Interview with Carlos Harrison
Recorded at Miami Book Fair International
For podcast release Monday, November 26, 2012
KENNEALLY: As the year ends, authors, publishers and readers are recalling 2012 as a watershed moment: Self-publishing has shaken its “vanity press” origins and moved mainstream. For the recently-concluded Miami Book Fair, Copyright Clearance Center presented a special panel to discuss the implications; Miami-based freelance journalist Carlos Harrison likewise covered the story, Self-Publishing Industry Explodes, Brings Rewards and Challenges, for the Miami Herald business section. Welcome to Beyond the Book, Carlos.
HARRISON: Thank you very much for having me here.
KENNEALLY: There’s a good reason to talk to you because you wrote about a panel that I’m moderating here at the Miami Book Fair on self-publishing, a piece for the business section of the Miami Herald on Monday called Self-Publishing Industry Explodes, Brings Rewards and Challenges, so let’s pick that apart a bit.
First of all, when you came into this story about self-publishing, did you have any expectations, and how were they challenged by what you found out?
HARRISON: I think like everyone, we know that self-publishing is exploding, and so that was the place to come into this story to find out what was going on there. But the truth was, being a bit of an old-schooler myself, I thought of self-publishing as, is that really the route that someone wants to go? So what I was really exploring was advantages and disadvantages from a business person’s perspective, and that’s what we all are now. We’re not just writers. We are business people, too, and so that’s why the things I learned along there were very useful.
KENNEALLY: I guess we’re both in that old school, because in that old school, they taught you self-publishing was what they called vanity pressed, and now that self-publishing term may be as archaic as the notion of a vanity press.
HARRISON: Absolutely. And that’s why you’re seeing some of the big names who are going in that direction now, too. Obviously, J.K. Rowling is doing it. You’ve got Susan Collins is doing it. Stephen King has tried it. They are onto something.
I spoke to Hugh Howey for this, who’s going to be on your panel, and Hugh is just – he is perhaps the epitome of the writer’s dream right now. He went out, did the self-publishing route himself, put stuff on the Internet, and as it picked up, he was smart enough to start writing the next thing in the series and the next thing in the series and to feed off of that and market himself in a big way. He was in the top 10 for Amazon’s e-books this past year, and he did it all himself.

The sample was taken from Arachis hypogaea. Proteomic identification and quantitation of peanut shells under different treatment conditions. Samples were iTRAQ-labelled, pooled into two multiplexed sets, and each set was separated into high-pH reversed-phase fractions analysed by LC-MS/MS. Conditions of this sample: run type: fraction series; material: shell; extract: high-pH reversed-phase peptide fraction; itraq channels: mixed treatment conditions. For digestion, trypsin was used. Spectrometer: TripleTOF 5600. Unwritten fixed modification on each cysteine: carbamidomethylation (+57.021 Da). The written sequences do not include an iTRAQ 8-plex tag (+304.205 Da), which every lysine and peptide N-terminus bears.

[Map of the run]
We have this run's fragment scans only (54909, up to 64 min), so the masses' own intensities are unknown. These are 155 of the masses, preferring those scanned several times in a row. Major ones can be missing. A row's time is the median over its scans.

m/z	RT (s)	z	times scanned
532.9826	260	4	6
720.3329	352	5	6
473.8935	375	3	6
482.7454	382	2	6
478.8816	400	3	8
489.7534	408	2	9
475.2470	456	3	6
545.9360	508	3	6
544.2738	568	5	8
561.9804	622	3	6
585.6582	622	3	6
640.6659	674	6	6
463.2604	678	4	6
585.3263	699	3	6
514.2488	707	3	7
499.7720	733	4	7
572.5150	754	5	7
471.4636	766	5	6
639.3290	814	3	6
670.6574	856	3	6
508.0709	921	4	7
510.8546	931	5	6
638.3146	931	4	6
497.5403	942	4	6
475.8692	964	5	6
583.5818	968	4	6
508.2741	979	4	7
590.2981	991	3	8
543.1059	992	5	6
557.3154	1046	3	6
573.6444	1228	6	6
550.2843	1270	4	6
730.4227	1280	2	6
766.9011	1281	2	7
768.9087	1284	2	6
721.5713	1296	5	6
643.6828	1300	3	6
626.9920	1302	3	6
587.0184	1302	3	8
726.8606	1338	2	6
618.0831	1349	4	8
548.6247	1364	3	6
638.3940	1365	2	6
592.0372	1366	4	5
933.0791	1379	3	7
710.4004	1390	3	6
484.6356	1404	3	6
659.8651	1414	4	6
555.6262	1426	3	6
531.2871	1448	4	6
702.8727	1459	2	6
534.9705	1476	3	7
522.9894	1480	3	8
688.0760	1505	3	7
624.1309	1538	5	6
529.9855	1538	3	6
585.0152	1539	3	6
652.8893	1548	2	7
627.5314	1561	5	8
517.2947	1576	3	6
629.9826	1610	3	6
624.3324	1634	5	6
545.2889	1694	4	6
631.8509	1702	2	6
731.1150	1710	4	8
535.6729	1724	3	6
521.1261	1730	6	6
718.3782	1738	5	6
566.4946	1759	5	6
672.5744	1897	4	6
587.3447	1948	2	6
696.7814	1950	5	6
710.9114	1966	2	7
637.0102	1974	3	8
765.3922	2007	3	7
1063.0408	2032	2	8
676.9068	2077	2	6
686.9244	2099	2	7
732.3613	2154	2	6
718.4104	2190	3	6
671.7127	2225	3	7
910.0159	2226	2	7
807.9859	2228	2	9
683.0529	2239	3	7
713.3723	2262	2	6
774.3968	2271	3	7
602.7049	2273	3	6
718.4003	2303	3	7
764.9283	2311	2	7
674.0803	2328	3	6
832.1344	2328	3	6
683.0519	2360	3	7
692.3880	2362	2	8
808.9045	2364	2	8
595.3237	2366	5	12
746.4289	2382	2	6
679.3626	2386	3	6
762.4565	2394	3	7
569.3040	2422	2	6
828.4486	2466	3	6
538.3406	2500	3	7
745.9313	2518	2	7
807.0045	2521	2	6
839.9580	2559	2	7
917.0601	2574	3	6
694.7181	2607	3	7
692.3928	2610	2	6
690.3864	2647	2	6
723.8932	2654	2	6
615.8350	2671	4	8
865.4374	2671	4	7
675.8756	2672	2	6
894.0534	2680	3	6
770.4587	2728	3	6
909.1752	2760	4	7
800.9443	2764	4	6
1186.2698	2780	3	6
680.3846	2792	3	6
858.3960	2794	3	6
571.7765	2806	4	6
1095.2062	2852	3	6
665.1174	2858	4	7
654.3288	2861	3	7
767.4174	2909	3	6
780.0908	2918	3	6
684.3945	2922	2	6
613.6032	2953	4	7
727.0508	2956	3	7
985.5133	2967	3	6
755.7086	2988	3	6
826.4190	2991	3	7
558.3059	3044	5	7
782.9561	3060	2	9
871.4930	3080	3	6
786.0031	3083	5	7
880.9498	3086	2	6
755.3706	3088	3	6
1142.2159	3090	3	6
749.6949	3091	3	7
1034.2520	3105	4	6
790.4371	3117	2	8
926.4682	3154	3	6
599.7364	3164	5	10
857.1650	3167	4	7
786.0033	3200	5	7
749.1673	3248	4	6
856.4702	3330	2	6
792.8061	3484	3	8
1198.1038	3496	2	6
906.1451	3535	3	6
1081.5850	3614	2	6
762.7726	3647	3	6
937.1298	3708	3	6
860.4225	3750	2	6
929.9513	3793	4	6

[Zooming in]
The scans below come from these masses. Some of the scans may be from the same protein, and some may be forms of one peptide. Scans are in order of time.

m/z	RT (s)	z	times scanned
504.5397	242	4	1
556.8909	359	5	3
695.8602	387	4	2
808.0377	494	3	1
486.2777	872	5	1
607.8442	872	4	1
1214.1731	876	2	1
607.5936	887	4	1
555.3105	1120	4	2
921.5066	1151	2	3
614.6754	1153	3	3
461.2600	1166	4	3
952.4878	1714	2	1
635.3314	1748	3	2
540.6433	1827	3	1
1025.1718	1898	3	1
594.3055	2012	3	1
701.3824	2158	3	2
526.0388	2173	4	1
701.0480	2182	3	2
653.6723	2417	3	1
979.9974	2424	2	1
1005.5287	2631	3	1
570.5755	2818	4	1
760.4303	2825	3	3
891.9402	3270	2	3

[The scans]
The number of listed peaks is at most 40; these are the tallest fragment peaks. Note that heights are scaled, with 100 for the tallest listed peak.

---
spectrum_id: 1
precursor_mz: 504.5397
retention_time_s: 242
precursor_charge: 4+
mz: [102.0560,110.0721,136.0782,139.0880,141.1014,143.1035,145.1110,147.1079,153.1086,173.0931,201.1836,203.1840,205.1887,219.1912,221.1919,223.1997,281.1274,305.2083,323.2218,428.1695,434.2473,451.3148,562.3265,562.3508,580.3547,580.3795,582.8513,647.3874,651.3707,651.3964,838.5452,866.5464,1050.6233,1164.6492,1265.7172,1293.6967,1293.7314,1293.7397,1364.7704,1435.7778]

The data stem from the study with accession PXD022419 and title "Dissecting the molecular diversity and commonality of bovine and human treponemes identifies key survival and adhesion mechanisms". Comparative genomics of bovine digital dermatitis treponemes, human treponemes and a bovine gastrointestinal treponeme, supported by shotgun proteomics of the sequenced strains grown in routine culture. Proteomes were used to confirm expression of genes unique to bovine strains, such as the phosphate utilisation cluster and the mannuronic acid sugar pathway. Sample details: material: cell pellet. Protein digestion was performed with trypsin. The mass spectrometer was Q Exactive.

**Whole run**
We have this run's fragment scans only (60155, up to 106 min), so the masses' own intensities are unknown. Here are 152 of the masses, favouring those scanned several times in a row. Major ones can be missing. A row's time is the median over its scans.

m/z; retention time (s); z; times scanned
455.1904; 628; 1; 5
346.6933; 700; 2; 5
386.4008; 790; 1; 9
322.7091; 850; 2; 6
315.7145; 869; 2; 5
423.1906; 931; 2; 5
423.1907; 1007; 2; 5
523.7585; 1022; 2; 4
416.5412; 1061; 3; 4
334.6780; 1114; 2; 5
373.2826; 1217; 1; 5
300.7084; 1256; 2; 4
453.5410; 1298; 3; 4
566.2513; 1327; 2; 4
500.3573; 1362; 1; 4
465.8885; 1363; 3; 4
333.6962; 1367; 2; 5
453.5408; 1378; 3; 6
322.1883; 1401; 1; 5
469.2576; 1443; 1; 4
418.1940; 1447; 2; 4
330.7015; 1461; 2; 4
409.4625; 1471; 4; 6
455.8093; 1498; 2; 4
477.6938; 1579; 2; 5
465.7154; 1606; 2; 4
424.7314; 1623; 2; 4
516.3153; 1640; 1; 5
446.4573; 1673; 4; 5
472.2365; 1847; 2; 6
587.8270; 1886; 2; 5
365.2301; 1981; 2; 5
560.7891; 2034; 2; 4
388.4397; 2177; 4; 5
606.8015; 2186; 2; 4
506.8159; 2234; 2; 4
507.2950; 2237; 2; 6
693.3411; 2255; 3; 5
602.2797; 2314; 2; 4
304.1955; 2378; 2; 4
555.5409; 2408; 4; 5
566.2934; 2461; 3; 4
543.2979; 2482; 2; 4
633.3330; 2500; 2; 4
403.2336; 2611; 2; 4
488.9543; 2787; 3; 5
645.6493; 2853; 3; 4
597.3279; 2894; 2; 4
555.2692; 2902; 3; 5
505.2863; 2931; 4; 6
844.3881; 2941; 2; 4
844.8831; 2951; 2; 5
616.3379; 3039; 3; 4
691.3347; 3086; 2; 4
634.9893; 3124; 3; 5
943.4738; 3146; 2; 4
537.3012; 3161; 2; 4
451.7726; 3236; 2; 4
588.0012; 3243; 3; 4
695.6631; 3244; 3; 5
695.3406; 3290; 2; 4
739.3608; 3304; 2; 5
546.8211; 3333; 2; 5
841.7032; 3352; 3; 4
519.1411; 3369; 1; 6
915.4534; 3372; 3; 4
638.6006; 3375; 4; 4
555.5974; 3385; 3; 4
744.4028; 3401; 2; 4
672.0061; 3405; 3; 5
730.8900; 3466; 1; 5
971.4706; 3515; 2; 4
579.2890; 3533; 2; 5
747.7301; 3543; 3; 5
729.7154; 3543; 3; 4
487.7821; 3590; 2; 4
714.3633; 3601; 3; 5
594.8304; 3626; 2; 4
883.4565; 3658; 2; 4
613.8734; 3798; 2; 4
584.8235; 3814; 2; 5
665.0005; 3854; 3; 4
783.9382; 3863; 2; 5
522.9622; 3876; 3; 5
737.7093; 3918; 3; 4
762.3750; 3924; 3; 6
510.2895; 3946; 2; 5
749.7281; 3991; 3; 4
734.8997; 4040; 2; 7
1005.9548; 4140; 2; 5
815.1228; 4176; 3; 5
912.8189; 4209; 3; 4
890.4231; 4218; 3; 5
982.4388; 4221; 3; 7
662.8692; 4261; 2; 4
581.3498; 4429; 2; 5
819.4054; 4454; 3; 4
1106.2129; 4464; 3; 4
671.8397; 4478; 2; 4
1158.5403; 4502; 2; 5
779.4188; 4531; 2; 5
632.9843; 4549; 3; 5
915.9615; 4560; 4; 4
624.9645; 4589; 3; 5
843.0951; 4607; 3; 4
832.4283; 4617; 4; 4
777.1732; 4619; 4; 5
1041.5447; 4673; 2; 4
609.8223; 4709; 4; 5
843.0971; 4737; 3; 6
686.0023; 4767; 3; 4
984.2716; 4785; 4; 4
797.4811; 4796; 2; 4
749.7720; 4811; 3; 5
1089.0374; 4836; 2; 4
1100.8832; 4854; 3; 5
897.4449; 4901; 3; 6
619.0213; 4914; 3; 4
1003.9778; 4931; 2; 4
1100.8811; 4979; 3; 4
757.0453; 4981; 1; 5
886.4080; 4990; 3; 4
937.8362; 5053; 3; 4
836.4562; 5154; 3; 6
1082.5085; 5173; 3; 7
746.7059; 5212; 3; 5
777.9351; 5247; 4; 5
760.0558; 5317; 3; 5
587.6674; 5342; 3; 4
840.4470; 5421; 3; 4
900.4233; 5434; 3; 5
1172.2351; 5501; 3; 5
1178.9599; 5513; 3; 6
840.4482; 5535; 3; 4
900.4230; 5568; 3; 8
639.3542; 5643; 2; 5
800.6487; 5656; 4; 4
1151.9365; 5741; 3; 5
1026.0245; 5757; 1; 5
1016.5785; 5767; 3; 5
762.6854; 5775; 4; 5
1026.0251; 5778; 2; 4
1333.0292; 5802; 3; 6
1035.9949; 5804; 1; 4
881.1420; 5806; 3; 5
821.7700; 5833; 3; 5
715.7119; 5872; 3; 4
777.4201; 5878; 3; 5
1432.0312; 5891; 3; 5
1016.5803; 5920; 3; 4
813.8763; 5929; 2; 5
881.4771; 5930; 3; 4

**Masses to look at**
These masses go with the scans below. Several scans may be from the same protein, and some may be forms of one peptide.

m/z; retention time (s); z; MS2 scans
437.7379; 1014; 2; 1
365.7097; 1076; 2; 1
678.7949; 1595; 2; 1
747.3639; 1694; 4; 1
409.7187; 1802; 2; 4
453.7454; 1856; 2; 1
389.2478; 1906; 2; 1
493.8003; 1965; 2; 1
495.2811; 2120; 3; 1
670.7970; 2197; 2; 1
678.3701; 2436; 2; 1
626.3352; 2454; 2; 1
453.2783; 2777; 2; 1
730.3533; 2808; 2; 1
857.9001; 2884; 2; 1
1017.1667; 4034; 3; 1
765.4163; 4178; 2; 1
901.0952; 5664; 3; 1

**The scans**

KENNEALLY: A lot of things have come together to make all of this possible. There’s technology here, there’s a dynamic environment in the publishing business itself. Pick that apart just a bit. What do you think are the major contributing factors?
HARRISON: I think I have to quote the person who put it best in the story, and that’s Chris Kenneally, since you’re here. He said that right now, the Internet and e-books have given self-publishers a distribution channel. It makes the old-school publishing houses, the big majors, very nervous, and some of them are actually buying up some of these smaller companies that are helping writers get into the Internet. But that’s the thing. You’ve got an explosion in e-books, you’ve got an explosion in e-readers, and you’ve got the ease of people putting it together themselves.
The key thing that everybody says over and over again for every writer is, what you put out as an e-book, you need to get an editor. You need to have somebody else look at it. It has to be better than what you sent to your agent, because you don’t have that second set of eyes, and if the readers come to it and say, this has typos and it’s sloppy and this is missing or something else, then their reaction is going to be, they’re going to take that against the prose itself and against the story itself, and the next time around, it’s going to be harder for you to get people to pick it up.
KENNEALLY: That kind of echoes what I heard Alan Cheuse say in a panel that I moderated just earlier today. Someone in the audience was a first-time novelist and was asking him for some advice of what to do when she finishes the book, and his suggestion was, don’t work alone. Go find other people who know what they’re doing who you can learn from. I felt that was a very important suggestion because writing itself is so solitary. If you’re going to condemn yourself to solitary confinement, it just is crazy. Get out there and find some partners.
HARRISON: Absolutely. A lot of people recommend just being in writers groups, sharing with other people and talking about it that way. You get the experience from them of their marketing experience, you get the experience from them of things that are changing in the industry that they’re noticing. You also get feedback on your story and what you’re writing, and that’s very important.